I Marched with Patton: A Firsthand Account of World War II Alongside One of the U.S. Army's Greatest Generals

I MARCHED WITH PATTON                          FRANK SISSON


 Following in the footsteps of the bestsellers All the Gallant Men, Every Man a Hero, Don't Give Up, Don't Give In, and Never Call Me a Hero, I Marched with Patton is a remarkable eyewitness account that offers priceless insights into a foot soldier’s life on the front lines during World War II under the command one of the legendary figures in American military history.


Now a spry ninety-four years old, Frank Sisson looks back at his life and his service in the Third Army. Born in rural Oklahoma, Frank grew up fatherless during the Great Depression. In 1944, at age eighteen, he enlisted and was deployed to France where he marched with Patton, taking part in many of the key Allied movements of the war. Frank fought in the Battle of the Bulge, nearly died crossing the Rhine with Patton, and was among the first American soldiers who liberated the notorious Dachau concentration camp. 

After the war, Frank continued to serve in the army as a military police inspector in Berlin. When he finally returned home, he attended college and built a career in business. 

Frank Sisson’s remarkable reminiscences provide a fresh, unique look at Patton’s leadership, the final year of World War II and its direct aftermath, and the experience of combat on the front lines.

I Marched with Patton includes 25 black-and-white photographs.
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PAT'S REVIEW


My wife got me this book because she knows I enjoy the history of WWII plus my father was a paratrooper in WWII. Here you have a man from that generation giving us his story about what his life was like in rural Oklahoma during the depression and then the reasons for his enlisting into the Army.
Each person’s story was different man or woman for joining, enlisting and his were probably like many others at that time. When he arrives D-Day was happening and you follow along when he steps onto France and a Sargent yells for him to fix the traffic jam with all of the vehicles ahead. Achieving that goal his next would be going ahead of the unit with wire for communication, sometimes going behind enemy lines for that would be the high ground. They would also sight in the changes with artillery when needed.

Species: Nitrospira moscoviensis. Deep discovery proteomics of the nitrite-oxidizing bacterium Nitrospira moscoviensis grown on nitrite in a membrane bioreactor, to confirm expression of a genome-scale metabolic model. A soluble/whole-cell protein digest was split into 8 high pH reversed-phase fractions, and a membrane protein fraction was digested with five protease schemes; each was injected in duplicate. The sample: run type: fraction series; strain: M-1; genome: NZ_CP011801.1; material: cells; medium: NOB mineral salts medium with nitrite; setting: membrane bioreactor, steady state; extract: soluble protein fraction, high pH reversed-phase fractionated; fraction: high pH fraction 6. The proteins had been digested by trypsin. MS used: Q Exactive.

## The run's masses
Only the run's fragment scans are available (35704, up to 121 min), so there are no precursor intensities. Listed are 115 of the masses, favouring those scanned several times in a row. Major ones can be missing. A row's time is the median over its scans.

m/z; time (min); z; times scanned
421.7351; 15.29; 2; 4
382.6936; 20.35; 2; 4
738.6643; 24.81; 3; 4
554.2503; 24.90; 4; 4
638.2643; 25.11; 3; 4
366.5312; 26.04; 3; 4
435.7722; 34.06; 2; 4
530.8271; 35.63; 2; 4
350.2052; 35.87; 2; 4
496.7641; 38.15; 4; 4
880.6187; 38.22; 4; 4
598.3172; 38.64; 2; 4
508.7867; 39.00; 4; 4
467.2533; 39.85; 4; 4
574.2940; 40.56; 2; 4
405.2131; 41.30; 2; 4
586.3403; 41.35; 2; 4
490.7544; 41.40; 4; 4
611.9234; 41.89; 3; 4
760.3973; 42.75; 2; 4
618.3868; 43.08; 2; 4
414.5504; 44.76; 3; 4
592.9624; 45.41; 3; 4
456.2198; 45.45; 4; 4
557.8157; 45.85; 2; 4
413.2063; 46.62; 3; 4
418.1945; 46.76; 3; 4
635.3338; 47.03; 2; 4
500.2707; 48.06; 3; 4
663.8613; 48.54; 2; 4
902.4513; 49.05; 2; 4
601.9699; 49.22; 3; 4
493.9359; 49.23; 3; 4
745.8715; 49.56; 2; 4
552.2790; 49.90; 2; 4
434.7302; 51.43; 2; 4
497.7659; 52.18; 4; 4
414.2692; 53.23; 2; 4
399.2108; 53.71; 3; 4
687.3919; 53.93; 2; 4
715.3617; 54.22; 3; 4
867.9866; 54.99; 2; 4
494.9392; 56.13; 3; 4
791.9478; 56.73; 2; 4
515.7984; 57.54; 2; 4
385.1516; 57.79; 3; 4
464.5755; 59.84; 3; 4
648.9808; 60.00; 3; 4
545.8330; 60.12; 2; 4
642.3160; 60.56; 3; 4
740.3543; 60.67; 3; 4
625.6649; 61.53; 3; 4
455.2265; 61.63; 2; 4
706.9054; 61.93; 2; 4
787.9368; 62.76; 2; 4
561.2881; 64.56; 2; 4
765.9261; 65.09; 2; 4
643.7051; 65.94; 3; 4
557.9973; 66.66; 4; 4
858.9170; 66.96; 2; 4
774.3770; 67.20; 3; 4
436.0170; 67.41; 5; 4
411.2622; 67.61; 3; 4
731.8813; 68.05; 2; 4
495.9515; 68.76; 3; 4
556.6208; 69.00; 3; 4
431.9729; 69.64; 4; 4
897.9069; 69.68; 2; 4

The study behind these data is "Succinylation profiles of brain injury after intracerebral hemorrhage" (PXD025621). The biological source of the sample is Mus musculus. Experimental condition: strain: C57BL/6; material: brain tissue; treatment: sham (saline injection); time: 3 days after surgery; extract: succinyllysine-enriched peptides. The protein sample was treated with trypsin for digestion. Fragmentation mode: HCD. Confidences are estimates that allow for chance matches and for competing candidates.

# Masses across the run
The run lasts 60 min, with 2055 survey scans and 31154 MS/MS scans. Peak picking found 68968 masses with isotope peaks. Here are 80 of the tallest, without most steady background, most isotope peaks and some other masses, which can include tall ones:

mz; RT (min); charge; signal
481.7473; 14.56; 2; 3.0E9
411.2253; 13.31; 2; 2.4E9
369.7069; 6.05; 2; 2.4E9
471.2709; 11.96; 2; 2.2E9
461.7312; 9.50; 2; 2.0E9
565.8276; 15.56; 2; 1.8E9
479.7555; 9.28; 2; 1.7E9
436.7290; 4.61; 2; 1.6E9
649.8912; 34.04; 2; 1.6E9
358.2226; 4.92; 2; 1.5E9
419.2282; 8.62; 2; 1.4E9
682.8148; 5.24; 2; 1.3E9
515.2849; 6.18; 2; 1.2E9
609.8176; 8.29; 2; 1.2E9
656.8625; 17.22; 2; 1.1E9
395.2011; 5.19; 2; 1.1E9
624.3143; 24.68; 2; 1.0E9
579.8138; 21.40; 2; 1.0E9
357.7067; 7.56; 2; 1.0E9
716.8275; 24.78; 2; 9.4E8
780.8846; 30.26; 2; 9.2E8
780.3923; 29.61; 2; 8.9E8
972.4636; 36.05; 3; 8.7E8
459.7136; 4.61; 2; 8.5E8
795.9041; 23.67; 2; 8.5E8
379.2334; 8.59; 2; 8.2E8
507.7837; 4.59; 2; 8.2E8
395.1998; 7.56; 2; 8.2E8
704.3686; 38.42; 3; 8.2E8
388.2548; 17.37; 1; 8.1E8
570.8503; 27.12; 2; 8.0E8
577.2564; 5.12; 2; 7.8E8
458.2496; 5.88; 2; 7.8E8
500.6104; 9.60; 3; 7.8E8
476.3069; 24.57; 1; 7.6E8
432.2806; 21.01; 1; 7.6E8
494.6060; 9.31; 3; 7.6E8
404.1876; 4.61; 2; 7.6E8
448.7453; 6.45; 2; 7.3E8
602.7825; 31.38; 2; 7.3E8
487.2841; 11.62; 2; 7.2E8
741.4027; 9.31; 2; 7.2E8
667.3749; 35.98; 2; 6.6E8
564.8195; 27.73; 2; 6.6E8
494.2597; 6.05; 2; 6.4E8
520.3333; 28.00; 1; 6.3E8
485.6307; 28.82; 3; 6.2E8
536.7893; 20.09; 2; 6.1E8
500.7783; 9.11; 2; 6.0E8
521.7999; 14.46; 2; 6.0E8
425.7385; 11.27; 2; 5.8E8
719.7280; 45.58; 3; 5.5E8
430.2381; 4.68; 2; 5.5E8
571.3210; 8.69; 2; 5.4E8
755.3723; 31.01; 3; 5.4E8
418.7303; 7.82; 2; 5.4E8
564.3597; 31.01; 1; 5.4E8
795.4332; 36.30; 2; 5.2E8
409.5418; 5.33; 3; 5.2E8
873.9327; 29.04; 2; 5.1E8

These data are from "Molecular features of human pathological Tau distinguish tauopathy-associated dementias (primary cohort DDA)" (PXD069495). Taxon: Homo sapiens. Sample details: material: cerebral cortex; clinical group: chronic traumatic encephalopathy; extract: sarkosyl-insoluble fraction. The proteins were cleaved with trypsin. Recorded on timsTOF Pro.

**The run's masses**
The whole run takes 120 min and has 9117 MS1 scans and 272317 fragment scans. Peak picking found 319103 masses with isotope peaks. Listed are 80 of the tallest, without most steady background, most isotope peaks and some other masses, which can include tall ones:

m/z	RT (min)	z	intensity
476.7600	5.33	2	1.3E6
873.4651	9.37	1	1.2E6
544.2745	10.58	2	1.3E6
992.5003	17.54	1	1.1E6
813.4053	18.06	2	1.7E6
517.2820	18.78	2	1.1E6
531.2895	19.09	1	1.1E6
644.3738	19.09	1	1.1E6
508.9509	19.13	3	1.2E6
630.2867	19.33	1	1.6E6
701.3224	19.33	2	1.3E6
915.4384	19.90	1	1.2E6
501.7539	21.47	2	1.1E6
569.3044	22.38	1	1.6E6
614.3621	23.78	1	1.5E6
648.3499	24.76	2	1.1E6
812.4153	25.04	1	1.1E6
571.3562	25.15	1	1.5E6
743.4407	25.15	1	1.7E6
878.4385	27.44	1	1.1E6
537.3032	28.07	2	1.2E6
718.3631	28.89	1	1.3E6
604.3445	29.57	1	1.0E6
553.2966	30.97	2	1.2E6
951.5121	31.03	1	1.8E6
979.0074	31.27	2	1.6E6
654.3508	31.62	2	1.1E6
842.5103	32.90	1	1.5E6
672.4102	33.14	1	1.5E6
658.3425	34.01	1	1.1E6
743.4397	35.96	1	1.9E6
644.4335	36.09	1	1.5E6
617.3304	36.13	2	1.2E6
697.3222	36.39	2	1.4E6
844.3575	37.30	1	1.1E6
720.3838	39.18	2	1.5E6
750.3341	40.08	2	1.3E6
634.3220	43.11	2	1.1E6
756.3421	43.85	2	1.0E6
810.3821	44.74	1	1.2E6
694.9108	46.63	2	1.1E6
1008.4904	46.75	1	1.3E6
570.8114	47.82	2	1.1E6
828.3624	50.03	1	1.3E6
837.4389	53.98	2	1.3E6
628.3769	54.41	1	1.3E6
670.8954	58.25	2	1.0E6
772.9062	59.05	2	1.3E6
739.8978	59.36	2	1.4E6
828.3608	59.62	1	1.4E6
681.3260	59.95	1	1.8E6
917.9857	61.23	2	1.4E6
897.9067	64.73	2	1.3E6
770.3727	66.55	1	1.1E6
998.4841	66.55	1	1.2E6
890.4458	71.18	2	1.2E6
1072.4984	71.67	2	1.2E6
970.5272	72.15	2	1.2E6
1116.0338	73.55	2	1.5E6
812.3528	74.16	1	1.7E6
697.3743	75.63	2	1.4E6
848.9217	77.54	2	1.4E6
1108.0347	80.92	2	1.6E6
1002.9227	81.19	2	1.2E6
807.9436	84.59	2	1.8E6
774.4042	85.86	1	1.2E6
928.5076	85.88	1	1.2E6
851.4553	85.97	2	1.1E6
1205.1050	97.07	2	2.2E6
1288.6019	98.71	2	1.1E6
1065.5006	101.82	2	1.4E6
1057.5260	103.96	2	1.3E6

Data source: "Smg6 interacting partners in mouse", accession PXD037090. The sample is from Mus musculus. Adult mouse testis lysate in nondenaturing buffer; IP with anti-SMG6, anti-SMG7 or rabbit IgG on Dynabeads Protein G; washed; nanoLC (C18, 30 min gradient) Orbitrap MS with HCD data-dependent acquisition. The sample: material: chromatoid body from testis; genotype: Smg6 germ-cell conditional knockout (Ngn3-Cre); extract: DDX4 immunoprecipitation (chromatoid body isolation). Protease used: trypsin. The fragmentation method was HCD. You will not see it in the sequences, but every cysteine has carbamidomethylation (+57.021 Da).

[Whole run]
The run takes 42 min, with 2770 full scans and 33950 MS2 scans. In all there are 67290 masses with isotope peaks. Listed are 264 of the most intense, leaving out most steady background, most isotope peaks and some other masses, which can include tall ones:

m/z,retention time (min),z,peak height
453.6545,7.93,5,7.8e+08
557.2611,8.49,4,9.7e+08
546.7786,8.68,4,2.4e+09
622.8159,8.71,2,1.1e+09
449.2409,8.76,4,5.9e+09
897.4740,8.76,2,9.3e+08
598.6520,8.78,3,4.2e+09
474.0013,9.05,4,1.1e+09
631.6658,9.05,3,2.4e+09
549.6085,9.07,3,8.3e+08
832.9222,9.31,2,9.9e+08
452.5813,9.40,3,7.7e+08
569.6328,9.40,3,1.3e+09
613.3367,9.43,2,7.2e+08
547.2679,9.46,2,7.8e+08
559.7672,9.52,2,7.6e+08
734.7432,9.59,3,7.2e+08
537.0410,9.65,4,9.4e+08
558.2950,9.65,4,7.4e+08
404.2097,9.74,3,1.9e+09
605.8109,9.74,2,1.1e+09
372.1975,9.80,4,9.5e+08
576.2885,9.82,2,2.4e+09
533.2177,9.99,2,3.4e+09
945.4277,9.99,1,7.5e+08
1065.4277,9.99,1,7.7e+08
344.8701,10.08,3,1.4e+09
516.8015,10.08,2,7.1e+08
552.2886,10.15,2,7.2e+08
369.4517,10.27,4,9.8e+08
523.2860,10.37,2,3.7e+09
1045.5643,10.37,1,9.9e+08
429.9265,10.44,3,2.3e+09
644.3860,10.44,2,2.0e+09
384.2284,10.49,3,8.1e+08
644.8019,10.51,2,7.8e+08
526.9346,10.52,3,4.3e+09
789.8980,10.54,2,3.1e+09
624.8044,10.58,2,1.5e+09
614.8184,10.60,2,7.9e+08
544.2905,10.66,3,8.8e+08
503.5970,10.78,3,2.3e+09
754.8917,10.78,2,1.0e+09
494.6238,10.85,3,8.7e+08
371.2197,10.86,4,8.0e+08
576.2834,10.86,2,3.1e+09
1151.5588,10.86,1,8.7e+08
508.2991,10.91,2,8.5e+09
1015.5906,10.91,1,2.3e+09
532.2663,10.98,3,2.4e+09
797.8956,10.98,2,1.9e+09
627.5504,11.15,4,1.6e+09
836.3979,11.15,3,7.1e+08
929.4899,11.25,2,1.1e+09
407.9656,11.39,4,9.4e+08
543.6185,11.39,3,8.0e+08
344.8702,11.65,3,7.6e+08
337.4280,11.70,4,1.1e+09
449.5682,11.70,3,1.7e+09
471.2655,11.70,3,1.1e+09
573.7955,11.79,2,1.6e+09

You see the banter between the other men he was with but also when it was time to do the job it would get done. Sadly he would not keep in touch with these men. My father had kept in touch with his buddies from the 82nd and Korea.
I also liked the part where he talks about his time staying over in Germany after the surrender. My father did the same thing and this gave me a new look into things that were going on at that time. The entire book was a good read and kept me going to where I sat down and read it in one evening, I was surprised at how focused I was to his story. An excellent book and I am grateful he took the time to write it, so many of this generation did not and we lost not only stories but the people that lived them. Very much worth the read. I received this book from Netgalley.com Follow us as www.1rad-readerreviews.com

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